Loving this feature and falling for Helensvale Haus all over again 🖤 Check out the full episode @huntingforgeorge 😊
    ・・・
    #Repost @huntingforgeorge
    ・・・
    Yaass! Episode 13 is here! 🙌 This week we take you to the sunny Gold Coast and explore a brand new build. Designed with privacy in mind this home is a tropical sanctuary in the middle of the suburbs! Fun interiors, boys toys 🏁 indoor plants galore 🌿 and lots and lots of black 🖤 Hit the link in our bio to watch the full episode and join @lucygladewright as she checks out the very happy Helensvale Haus on the Gold Coast! Designed by @happy_haus 😊 🎥 @summer_slay

    29 1 1 hour ago
    Researchers reveal the latest lateral phishing tactics.

Researchers from Barracuda, UC Berkeley and UC San Diego have studied 180 lateral phishing incidents and have identified the following patterns organizations and individuals should be aware of:

One in 10 of the lateral phishing attacks succeed42% don’t get reported to the organization’s IT or security team98% of the lateral phishing incidents occurred during a weekday

You would think that most lateral phishing would take the form of refined and highly personalized messages, but in most cases that’s not true. “Across the incidents studied, our researchers found that the majority of lateral phishing attacks rely on two deceptive narratives: messages that falsely alert the user of a problem with their email account, and messages that provides a link to a fake ‘shared’ document, Barracuda said in a recently released report.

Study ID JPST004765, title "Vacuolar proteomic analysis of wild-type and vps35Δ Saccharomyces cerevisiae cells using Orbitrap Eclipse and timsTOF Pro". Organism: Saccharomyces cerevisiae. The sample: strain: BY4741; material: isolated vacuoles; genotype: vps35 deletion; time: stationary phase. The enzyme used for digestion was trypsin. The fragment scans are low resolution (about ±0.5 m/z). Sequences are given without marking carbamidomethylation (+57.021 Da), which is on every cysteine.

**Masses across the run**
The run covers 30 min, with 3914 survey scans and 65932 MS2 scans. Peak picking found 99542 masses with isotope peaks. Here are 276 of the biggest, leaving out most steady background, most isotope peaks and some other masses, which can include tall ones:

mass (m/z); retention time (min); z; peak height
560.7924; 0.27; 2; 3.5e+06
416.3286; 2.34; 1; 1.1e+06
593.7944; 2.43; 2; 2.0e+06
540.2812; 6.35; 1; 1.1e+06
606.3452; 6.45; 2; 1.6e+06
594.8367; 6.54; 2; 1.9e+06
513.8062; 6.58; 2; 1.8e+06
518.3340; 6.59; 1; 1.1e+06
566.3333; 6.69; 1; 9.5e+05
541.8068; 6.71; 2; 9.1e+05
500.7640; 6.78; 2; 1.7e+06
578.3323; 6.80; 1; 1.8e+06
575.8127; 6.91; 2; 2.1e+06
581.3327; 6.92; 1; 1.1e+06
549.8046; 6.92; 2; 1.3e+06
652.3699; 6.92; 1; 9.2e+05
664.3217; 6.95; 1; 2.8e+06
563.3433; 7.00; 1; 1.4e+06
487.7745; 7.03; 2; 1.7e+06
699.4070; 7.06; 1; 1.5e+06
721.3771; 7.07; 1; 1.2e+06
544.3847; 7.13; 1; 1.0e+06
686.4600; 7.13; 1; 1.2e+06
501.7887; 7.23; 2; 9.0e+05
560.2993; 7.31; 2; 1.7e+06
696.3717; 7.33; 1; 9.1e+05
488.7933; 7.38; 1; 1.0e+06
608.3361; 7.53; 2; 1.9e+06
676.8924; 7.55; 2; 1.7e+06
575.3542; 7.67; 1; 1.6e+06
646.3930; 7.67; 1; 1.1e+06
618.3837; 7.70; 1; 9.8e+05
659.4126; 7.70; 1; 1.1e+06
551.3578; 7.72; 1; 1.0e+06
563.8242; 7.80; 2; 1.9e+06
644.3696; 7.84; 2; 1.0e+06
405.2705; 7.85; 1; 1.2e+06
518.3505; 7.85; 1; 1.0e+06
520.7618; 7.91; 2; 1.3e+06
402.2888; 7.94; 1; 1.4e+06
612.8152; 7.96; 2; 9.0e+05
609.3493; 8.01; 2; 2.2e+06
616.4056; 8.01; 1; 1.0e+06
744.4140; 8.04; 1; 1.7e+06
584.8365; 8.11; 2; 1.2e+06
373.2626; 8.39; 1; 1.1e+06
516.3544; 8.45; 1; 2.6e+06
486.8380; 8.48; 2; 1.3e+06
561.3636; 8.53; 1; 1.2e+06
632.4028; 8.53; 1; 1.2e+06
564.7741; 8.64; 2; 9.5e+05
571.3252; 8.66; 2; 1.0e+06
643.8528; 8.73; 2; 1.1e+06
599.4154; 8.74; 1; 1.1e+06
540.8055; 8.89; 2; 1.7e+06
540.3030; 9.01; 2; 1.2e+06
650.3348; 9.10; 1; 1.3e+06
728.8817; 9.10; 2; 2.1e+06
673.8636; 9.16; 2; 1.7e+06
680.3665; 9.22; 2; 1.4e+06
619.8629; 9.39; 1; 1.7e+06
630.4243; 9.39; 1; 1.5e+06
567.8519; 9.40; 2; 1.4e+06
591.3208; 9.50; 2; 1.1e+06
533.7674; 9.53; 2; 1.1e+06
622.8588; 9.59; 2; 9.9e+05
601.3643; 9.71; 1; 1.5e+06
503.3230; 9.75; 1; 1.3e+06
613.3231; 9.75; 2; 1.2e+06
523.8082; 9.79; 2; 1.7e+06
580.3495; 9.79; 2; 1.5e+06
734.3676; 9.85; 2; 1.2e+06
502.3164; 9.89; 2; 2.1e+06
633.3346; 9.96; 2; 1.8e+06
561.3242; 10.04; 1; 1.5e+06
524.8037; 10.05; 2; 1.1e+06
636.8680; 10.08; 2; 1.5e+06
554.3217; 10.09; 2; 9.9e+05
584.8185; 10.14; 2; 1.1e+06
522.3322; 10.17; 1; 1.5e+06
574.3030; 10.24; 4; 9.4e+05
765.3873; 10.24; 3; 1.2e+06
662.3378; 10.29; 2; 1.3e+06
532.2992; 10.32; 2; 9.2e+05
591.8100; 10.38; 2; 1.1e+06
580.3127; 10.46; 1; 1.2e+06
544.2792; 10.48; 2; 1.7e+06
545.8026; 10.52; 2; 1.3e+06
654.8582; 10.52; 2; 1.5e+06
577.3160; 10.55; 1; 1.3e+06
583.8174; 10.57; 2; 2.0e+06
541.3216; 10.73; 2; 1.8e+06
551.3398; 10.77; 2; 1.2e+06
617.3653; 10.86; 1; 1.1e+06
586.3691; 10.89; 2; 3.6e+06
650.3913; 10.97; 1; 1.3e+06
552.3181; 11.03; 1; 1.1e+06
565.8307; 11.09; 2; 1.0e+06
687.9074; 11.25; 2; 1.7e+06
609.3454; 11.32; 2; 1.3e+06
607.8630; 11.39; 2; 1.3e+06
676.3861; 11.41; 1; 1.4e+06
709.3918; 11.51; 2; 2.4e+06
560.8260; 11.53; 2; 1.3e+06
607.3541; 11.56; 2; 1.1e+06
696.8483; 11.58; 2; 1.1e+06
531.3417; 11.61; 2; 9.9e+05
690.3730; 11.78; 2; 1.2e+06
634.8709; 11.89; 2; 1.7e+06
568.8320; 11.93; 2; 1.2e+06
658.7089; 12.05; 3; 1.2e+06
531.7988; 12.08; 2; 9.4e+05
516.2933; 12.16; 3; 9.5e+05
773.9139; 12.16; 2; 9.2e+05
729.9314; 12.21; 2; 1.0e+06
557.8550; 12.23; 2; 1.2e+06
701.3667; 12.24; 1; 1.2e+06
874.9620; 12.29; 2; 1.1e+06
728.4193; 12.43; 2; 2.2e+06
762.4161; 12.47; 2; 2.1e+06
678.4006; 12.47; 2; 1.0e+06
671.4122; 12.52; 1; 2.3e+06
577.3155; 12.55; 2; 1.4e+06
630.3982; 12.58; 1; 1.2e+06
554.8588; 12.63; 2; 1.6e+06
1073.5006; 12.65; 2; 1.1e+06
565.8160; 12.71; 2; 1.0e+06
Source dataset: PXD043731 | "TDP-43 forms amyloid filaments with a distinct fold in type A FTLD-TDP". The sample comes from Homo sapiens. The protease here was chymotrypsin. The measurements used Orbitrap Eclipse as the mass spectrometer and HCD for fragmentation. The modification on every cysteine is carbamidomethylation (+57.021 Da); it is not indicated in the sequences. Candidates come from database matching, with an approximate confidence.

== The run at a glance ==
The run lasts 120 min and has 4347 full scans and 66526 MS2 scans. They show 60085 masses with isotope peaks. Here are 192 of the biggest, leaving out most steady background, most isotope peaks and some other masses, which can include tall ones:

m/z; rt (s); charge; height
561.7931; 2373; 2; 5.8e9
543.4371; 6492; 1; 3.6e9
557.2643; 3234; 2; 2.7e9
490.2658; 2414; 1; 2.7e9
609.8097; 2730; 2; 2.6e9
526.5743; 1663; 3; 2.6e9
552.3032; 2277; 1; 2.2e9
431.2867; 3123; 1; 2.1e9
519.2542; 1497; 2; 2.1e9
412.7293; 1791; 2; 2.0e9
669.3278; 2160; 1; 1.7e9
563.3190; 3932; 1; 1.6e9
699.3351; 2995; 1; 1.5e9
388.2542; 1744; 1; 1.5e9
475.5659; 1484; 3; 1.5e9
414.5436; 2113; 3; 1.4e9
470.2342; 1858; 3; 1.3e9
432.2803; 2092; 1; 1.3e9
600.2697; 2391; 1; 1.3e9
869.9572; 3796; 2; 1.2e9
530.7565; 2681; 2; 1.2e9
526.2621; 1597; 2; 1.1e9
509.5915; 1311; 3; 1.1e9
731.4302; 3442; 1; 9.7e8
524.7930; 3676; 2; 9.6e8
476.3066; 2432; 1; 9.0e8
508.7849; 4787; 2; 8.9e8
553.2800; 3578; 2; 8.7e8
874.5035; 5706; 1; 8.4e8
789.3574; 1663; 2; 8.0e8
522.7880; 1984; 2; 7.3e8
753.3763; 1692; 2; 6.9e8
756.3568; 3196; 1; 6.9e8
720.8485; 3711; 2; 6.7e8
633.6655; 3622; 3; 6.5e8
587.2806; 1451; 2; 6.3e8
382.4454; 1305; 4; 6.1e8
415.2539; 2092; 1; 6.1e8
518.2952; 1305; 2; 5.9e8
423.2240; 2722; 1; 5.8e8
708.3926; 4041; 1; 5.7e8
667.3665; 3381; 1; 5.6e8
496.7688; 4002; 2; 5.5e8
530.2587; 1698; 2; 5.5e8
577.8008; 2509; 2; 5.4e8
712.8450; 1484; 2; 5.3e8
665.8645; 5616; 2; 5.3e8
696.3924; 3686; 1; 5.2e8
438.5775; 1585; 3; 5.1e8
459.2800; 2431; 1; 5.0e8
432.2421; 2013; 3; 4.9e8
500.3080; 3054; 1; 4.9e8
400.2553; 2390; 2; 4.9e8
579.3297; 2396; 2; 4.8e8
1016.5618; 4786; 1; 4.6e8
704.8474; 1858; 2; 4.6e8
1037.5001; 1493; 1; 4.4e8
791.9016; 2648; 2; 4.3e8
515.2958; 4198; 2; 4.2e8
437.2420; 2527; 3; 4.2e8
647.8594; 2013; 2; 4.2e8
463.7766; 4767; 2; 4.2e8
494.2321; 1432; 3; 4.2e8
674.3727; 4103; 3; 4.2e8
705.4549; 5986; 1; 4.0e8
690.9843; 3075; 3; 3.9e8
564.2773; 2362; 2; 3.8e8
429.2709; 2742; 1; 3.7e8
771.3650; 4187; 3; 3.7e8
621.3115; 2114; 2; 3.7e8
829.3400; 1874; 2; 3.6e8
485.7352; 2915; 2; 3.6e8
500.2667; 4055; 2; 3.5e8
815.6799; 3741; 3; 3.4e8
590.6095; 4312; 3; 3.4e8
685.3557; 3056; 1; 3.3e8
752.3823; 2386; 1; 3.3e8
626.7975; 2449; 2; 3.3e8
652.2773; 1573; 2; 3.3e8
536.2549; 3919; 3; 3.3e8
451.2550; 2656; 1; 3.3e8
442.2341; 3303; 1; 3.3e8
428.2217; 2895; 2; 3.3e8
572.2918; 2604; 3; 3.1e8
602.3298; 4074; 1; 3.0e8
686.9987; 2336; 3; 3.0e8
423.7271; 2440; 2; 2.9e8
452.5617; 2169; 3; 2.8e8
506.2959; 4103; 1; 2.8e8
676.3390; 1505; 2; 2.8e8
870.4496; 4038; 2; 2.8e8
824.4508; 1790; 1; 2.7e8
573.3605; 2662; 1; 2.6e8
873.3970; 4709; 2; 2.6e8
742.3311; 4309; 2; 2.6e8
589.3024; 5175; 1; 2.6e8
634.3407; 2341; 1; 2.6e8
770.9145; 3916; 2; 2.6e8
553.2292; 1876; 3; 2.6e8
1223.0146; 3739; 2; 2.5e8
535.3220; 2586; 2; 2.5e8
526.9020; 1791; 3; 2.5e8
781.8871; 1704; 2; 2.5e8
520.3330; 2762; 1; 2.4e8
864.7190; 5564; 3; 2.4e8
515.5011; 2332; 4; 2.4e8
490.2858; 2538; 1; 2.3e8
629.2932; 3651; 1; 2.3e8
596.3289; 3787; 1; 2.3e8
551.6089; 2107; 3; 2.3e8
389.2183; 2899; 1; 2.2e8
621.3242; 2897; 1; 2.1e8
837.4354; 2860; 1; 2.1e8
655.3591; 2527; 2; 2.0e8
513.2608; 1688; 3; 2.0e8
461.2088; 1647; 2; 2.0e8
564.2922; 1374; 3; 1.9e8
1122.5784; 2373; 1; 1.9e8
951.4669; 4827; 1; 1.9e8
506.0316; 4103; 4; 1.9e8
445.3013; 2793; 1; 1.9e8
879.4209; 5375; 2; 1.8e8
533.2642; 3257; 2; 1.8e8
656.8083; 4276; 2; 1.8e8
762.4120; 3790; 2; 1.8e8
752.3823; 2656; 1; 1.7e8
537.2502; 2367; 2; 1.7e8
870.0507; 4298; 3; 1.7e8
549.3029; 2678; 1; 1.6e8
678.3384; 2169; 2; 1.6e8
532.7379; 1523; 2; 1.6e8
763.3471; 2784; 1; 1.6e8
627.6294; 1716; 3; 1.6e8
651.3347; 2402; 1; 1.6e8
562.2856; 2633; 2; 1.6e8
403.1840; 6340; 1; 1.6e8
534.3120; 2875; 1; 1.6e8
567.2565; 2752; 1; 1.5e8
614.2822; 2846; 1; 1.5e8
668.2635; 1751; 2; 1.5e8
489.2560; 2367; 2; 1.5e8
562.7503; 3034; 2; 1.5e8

Being aware of these tactics is one way individuals and organizations can protect themselves. Another one is to use security solutions that are geared towards spotting them. Protecting accounts with 2-factor authentication (preferably hardware-based) could also thwart most (if not all) of these attacks.

Ideally, organizations should combine all of these solutions.

Source: www.helpnetsecurity.com

#pentest #hacking #infosec #vulnerability #security #pentesting #cybertalks 
#linux #securitytalks #informationsecurity  #cybersecurity #cyberseguridad #ciberseguridad 
#ethicalhacking #ethicalhacker #cybercrime #cyberattack #privacy #protectdata

    Researchers reveal the latest lateral phishing tactics.

    Researchers from Barracuda, UC Berkeley and UC San Diego have studied 180 lateral phishing incidents and have identified the following patterns organizations and individuals should be aware of: